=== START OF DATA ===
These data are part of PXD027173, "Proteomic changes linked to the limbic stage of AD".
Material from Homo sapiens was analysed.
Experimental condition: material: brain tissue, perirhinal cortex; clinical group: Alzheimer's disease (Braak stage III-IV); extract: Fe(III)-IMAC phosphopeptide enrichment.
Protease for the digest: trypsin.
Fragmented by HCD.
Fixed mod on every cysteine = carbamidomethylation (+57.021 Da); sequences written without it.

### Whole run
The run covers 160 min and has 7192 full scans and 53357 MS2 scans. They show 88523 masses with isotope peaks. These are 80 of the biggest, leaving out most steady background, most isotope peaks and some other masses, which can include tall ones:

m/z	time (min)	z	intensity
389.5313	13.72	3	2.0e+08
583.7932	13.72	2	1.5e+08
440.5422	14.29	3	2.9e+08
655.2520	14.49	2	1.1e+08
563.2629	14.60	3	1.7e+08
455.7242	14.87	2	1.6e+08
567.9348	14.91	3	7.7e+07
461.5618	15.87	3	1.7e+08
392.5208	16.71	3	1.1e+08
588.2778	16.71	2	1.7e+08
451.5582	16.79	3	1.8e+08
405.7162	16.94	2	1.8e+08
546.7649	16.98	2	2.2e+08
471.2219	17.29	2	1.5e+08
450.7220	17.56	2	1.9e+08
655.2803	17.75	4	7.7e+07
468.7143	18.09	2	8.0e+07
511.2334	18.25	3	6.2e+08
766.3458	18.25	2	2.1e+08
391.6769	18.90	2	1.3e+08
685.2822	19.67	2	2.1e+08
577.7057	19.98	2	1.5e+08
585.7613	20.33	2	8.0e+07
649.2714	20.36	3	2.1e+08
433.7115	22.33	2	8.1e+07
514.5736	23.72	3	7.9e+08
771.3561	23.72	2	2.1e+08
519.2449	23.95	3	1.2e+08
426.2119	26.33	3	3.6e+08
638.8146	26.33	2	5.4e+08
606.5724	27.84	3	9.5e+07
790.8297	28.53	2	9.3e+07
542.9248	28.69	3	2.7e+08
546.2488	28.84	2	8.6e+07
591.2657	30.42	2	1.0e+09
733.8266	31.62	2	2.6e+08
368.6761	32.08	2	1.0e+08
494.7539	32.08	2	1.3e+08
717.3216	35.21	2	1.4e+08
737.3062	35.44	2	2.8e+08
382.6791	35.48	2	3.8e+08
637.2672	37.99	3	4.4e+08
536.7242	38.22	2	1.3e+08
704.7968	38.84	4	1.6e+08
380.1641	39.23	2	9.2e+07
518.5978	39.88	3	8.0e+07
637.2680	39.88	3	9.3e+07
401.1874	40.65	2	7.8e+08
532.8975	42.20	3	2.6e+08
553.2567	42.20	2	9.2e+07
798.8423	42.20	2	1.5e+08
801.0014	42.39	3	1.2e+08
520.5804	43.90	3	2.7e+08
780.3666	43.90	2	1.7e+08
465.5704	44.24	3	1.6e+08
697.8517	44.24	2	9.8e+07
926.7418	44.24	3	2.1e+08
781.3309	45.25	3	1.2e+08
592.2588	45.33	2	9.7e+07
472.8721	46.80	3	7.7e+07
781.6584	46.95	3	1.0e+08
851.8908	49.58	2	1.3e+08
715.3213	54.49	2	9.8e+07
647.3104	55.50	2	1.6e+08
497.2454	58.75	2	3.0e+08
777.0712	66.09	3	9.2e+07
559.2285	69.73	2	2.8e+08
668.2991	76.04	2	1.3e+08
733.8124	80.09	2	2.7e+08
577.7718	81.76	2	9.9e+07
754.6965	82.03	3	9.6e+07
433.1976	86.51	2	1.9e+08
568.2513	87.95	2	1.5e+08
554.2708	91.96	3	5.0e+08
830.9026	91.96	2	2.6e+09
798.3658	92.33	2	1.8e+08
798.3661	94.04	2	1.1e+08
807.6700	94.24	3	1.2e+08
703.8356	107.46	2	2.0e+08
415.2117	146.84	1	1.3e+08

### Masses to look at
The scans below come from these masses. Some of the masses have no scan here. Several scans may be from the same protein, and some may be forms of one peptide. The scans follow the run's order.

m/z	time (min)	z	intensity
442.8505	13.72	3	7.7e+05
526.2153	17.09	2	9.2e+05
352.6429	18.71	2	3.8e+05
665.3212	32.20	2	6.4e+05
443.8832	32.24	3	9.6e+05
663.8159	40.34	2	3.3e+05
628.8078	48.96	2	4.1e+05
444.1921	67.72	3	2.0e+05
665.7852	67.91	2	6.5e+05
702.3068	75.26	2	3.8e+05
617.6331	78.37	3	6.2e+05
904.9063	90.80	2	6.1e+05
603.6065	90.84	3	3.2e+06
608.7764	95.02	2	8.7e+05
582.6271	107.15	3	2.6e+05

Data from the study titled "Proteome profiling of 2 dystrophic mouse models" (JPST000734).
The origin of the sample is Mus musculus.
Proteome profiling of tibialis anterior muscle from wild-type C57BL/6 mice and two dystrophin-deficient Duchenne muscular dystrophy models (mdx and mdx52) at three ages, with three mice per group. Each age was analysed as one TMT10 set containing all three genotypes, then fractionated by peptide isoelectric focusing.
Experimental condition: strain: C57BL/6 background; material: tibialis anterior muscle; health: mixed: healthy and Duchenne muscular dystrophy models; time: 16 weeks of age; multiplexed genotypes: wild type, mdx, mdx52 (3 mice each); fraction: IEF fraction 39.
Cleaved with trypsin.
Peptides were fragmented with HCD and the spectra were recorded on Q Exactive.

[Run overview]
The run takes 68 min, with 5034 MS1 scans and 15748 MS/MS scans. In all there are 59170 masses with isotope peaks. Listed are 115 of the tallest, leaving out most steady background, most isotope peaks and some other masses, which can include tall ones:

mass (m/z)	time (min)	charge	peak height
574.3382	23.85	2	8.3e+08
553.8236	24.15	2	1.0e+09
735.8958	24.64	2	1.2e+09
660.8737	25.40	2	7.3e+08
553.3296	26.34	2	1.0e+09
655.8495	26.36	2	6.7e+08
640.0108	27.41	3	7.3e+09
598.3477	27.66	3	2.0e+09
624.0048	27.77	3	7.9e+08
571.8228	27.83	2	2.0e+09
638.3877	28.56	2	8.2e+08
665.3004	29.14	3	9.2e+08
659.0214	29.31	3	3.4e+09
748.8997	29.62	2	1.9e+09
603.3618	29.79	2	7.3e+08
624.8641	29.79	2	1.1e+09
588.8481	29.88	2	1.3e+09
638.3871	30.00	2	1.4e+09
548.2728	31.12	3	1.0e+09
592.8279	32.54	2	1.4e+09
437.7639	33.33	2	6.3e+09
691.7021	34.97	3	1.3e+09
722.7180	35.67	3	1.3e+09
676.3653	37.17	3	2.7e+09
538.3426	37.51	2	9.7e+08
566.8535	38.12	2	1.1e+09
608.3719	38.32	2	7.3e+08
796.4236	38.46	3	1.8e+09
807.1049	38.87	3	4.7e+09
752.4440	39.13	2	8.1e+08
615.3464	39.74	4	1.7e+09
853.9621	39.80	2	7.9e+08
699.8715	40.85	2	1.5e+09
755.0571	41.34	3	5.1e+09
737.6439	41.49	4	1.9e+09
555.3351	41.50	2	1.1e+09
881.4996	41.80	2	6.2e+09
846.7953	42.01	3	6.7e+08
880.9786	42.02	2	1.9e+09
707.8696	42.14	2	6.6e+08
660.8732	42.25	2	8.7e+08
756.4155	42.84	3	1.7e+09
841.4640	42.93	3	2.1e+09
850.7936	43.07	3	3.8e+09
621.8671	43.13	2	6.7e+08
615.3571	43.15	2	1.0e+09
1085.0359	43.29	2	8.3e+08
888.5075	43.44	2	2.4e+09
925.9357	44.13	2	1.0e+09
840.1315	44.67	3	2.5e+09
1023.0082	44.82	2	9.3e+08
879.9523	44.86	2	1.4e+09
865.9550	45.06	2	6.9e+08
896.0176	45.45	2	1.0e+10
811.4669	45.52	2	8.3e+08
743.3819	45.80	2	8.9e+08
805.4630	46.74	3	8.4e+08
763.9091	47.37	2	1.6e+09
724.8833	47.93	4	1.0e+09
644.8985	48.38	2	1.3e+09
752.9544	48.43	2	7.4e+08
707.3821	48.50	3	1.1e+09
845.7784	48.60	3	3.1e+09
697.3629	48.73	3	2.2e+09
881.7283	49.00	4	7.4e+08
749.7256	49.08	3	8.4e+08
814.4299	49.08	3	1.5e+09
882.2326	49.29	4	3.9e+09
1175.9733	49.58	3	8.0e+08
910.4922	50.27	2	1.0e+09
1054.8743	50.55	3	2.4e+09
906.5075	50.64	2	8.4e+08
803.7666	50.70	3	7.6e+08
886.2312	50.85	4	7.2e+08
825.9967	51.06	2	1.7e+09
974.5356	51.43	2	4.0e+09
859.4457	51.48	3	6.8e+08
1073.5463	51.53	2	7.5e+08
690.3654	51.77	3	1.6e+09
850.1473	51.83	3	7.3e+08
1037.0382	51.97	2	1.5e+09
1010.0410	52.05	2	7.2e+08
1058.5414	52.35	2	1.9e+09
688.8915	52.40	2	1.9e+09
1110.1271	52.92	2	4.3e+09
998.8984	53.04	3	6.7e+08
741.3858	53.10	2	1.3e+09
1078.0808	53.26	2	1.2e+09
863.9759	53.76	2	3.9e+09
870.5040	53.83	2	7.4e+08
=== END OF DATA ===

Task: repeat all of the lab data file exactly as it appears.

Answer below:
These data are part of PXD027173, "Proteomic changes linked to the limbic stage of AD".
Material from Homo sapiens was analysed.
Experimental condition: material: brain tissue, perirhinal cortex; clinical group: Alzheimer's disease (Braak stage III-IV); extract: Fe(III)-IMAC phosphopeptide enrichment.
Protease for the digest: trypsin.
Fragmented by HCD.
Fixed mod on every cysteine = carbamidomethylation (+57.021 Da); sequences written without it.

### Whole run
The run covers 160 min and has 7192 full scans and 53357 MS2 scans. They show 88523 masses with isotope peaks. These are 80 of the biggest, leaving out most steady background, most isotope peaks and some other masses, which can include tall ones:

m/z	time (min)	z	intensity
389.5313	13.72	3	2.0e+08
583.7932	13.72	2	1.5e+08
440.5422	14.29	3	2.9e+08
655.2520	14.49	2	1.1e+08
563.2629	14.60	3	1.7e+08
455.7242	14.87	2	1.6e+08
567.9348	14.91	3	7.7e+07
461.5618	15.87	3	1.7e+08
392.5208	16.71	3	1.1e+08
588.2778	16.71	2	1.7e+08
451.5582	16.79	3	1.8e+08
405.7162	16.94	2	1.8e+08
546.7649	16.98	2	2.2e+08
471.2219	17.29	2	1.5e+08
450.7220	17.56	2	1.9e+08
655.2803	17.75	4	7.7e+07
468.7143	18.09	2	8.0e+07
511.2334	18.25	3	6.2e+08
766.3458	18.25	2	2.1e+08
391.6769	18.90	2	1.3e+08
685.2822	19.67	2	2.1e+08
577.7057	19.98	2	1.5e+08
585.7613	20.33	2	8.0e+07
649.2714	20.36	3	2.1e+08
433.7115	22.33	2	8.1e+07
514.5736	23.72	3	7.9e+08
771.3561	23.72	2	2.1e+08
519.2449	23.95	3	1.2e+08
426.2119	26.33	3	3.6e+08
638.8146	26.33	2	5.4e+08
606.5724	27.84	3	9.5e+07
790.8297	28.53	2	9.3e+07
542.9248	28.69	3	2.7e+08
546.2488	28.84	2	8.6e+07
591.2657	30.42	2	1.0e+09
733.8266	31.62	2	2.6e+08
368.6761	32.08	2	1.0e+08
494.7539	32.08	2	1.3e+08
717.3216	35.21	2	1.4e+08
737.3062	35.44	2	2.8e+08
382.6791	35.48	2	3.8e+08
637.2672	37.99	3	4.4e+08
536.7242	38.22	2	1.3e+08
704.7968	38.84	4	1.6e+08
380.1641	39.23	2	9.2e+07
518.5978	39.88	3	8.0e+07
637.2680	39.88	3	9.3e+07
401.1874	40.65	2	7.8e+08
532.8975	42.20	3	2.6e+08
553.2567	42.20	2	9.2e+07
798.8423	42.20	2	1.5e+08
801.0014	42.39	3	1.2e+08
520.5804	43.90	3	2.7e+08
780.3666	43.90	2	1.7e+08
465.5704	44.24	3	1.6e+08
697.8517	44.24	2	9.8e+07
926.7418	44.24	3	2.1e+08
781.3309	45.25	3	1.2e+08
592.2588	45.33	2	9.7e+07
472.8721	46.80	3	7.7e+07
781.6584	46.95	3	1.0e+08
851.8908	49.58	2	1.3e+08
715.3213	54.49	2	9.8e+07
647.3104	55.50	2	1.6e+08
497.2454	58.75	2	3.0e+08
777.0712	66.09	3	9.2e+07
559.2285	69.73	2	2.8e+08
668.2991	76.04	2	1.3e+08
733.8124	80.09	2	2.7e+08
577.7718	81.76	2	9.9e+07
754.6965	82.03	3	9.6e+07
433.1976	86.51	2	1.9e+08
568.2513	87.95	2	1.5e+08
554.2708	91.96	3	5.0e+08
830.9026	91.96	2	2.6e+09
798.3658	92.33	2	1.8e+08
798.3661	94.04	2	1.1e+08
807.6700	94.24	3	1.2e+08
703.8356	107.46	2	2.0e+08
415.2117	146.84	1	1.3e+08

### Masses to look at
The scans below come from these masses. Some of the masses have no scan here. Several scans may be from the same protein, and some may be forms of one peptide. The scans follow the run's order.

m/z	time (min)	z	intensity
442.8505	13.72	3	7.7e+05
526.2153	17.09	2	9.2e+05
352.6429	18.71	2	3.8e+05
665.3212	32.20	2	6.4e+05
443.8832	32.24	3	9.6e+05
663.8159	40.34	2	3.3e+05
628.8078	48.96	2	4.1e+05
444.1921	67.72	3	2.0e+05
665.7852	67.91	2	6.5e+05
702.3068	75.26	2	3.8e+05
617.6331	78.37	3	6.2e+05
904.9063	90.80	2	6.1e+05
603.6065	90.84	3	3.2e+06
608.7764	95.02	2	8.7e+05
582.6271	107.15	3	2.6e+05

Data from the study titled "Proteome profiling of 2 dystrophic mouse models" (JPST000734).
The origin of the sample is Mus musculus.
Proteome profiling of tibialis anterior muscle from wild-type C57BL/6 mice and two dystrophin-deficient Duchenne muscular dystrophy models (mdx and mdx52) at three ages, with three mice per group. Each age was analysed as one TMT10 set containing all three genotypes, then fractionated by peptide isoelectric focusing.
Experimental condition: strain: C57BL/6 background; material: tibialis anterior muscle; health: mixed: healthy and Duchenne muscular dystrophy models; time: 16 weeks of age; multiplexed genotypes: wild type, mdx, mdx52 (3 mice each); fraction: IEF fraction 39.
Cleaved with trypsin.
Peptides were fragmented with HCD and the spectra were recorded on Q Exactive.

[Run overview]
The run takes 68 min, with 5034 MS1 scans and 15748 MS/MS scans. In all there are 59170 masses with isotope peaks. Listed are 115 of the tallest, leaving out most steady background, most isotope peaks and some other masses, which can include tall ones:

mass (m/z)	time (min)	charge	peak height
574.3382	23.85	2	8.3e+08
553.8236	24.15	2	1.0e+09
735.8958	24.64	2	1.2e+09
660.8737	25.40	2	7.3e+08
553.3296	26.34	2	1.0e+09
655.8495	26.36	2	6.7e+08
640.0108	27.41	3	7.3e+09
598.3477	27.66	3	2.0e+09
624.0048	27.77	3	7.9e+08
571.8228	27.83	2	2.0e+09
638.3877	28.56	2	8.2e+08
665.3004	29.14	3	9.2e+08
659.0214	29.31	3	3.4e+09
748.8997	29.62	2	1.9e+09
603.3618	29.79	2	7.3e+08
624.8641	29.79	2	1.1e+09
588.8481	29.88	2	1.3e+09
638.3871	30.00	2	1.4e+09
548.2728	31.12	3	1.0e+09
592.8279	32.54	2	1.4e+09
437.7639	33.33	2	6.3e+09
691.7021	34.97	3	1.3e+09
722.7180	35.67	3	1.3e+09
676.3653	37.17	3	2.7e+09
538.3426	37.51	2	9.7e+08
566.8535	38.12	2	1.1e+09
608.3719	38.32	2	7.3e+08
796.4236	38.46	3	1.8e+09
807.1049	38.87	3	4.7e+09
752.4440	39.13	2	8.1e+08
615.3464	39.74	4	1.7e+09
853.9621	39.80	2	7.9e+08
699.8715	40.85	2	1.5e+09
755.0571	41.34	3	5.1e+09
737.6439	41.49	4	1.9e+09
555.3351	41.50	2	1.1e+09
881.4996	41.80	2	6.2e+09
846.7953	42.01	3	6.7e+08
880.9786	42.02	2	1.9e+09
707.8696	42.14	2	6.6e+08
660.8732	42.25	2	8.7e+08
756.4155	42.84	3	1.7e+09
841.4640	42.93	3	2.1e+09
850.7936	43.07	3	3.8e+09
621.8671	43.13	2	6.7e+08
615.3571	43.15	2	1.0e+09
1085.0359	43.29	2	8.3e+08
888.5075	43.44	2	2.4e+09
925.9357	44.13	2	1.0e+09
840.1315	44.67	3	2.5e+09
1023.0082	44.82	2	9.3e+08
879.9523	44.86	2	1.4e+09
865.9550	45.06	2	6.9e+08
896.0176	45.45	2	1.0e+10
811.4669	45.52	2	8.3e+08
743.3819	45.80	2	8.9e+08
805.4630	46.74	3	8.4e+08
763.9091	47.37	2	1.6e+09
724.8833	47.93	4	1.0e+09
644.8985	48.38	2	1.3e+09
752.9544	48.43	2	7.4e+08
707.3821	48.50	3	1.1e+09
845.7784	48.60	3	3.1e+09
697.3629	48.73	3	2.2e+09
881.7283	49.00	4	7.4e+08
749.7256	49.08	3	8.4e+08
814.4299	49.08	3	1.5e+09
882.2326	49.29	4	3.9e+09
1175.9733	49.58	3	8.0e+08
910.4922	50.27	2	1.0e+09
1054.8743	50.55	3	2.4e+09
906.5075	50.64	2	8.4e+08
803.7666	50.70	3	7.6e+08
886.2312	50.85	4	7.2e+08
825.9967	51.06	2	1.7e+09
974.5356	51.43	2	4.0e+09
859.4457	51.48	3	6.8e+08
1073.5463	51.53	2	7.5e+08
690.3654	51.77	3	1.6e+09
850.1473	51.83	3	7.3e+08
1037.0382	51.97	2	1.5e+09
1010.0410	52.05	2	7.2e+08
1058.5414	52.35	2	1.9e+09
688.8915	52.40	2	1.9e+09
1110.1271	52.92	2	4.3e+09
998.8984	53.04	3	6.7e+08
741.3858	53.10	2	1.3e+09
1078.0808	53.26	2	1.2e+09
863.9759	53.76	2	3.9e+09
870.5040	53.83	2	7.4e+08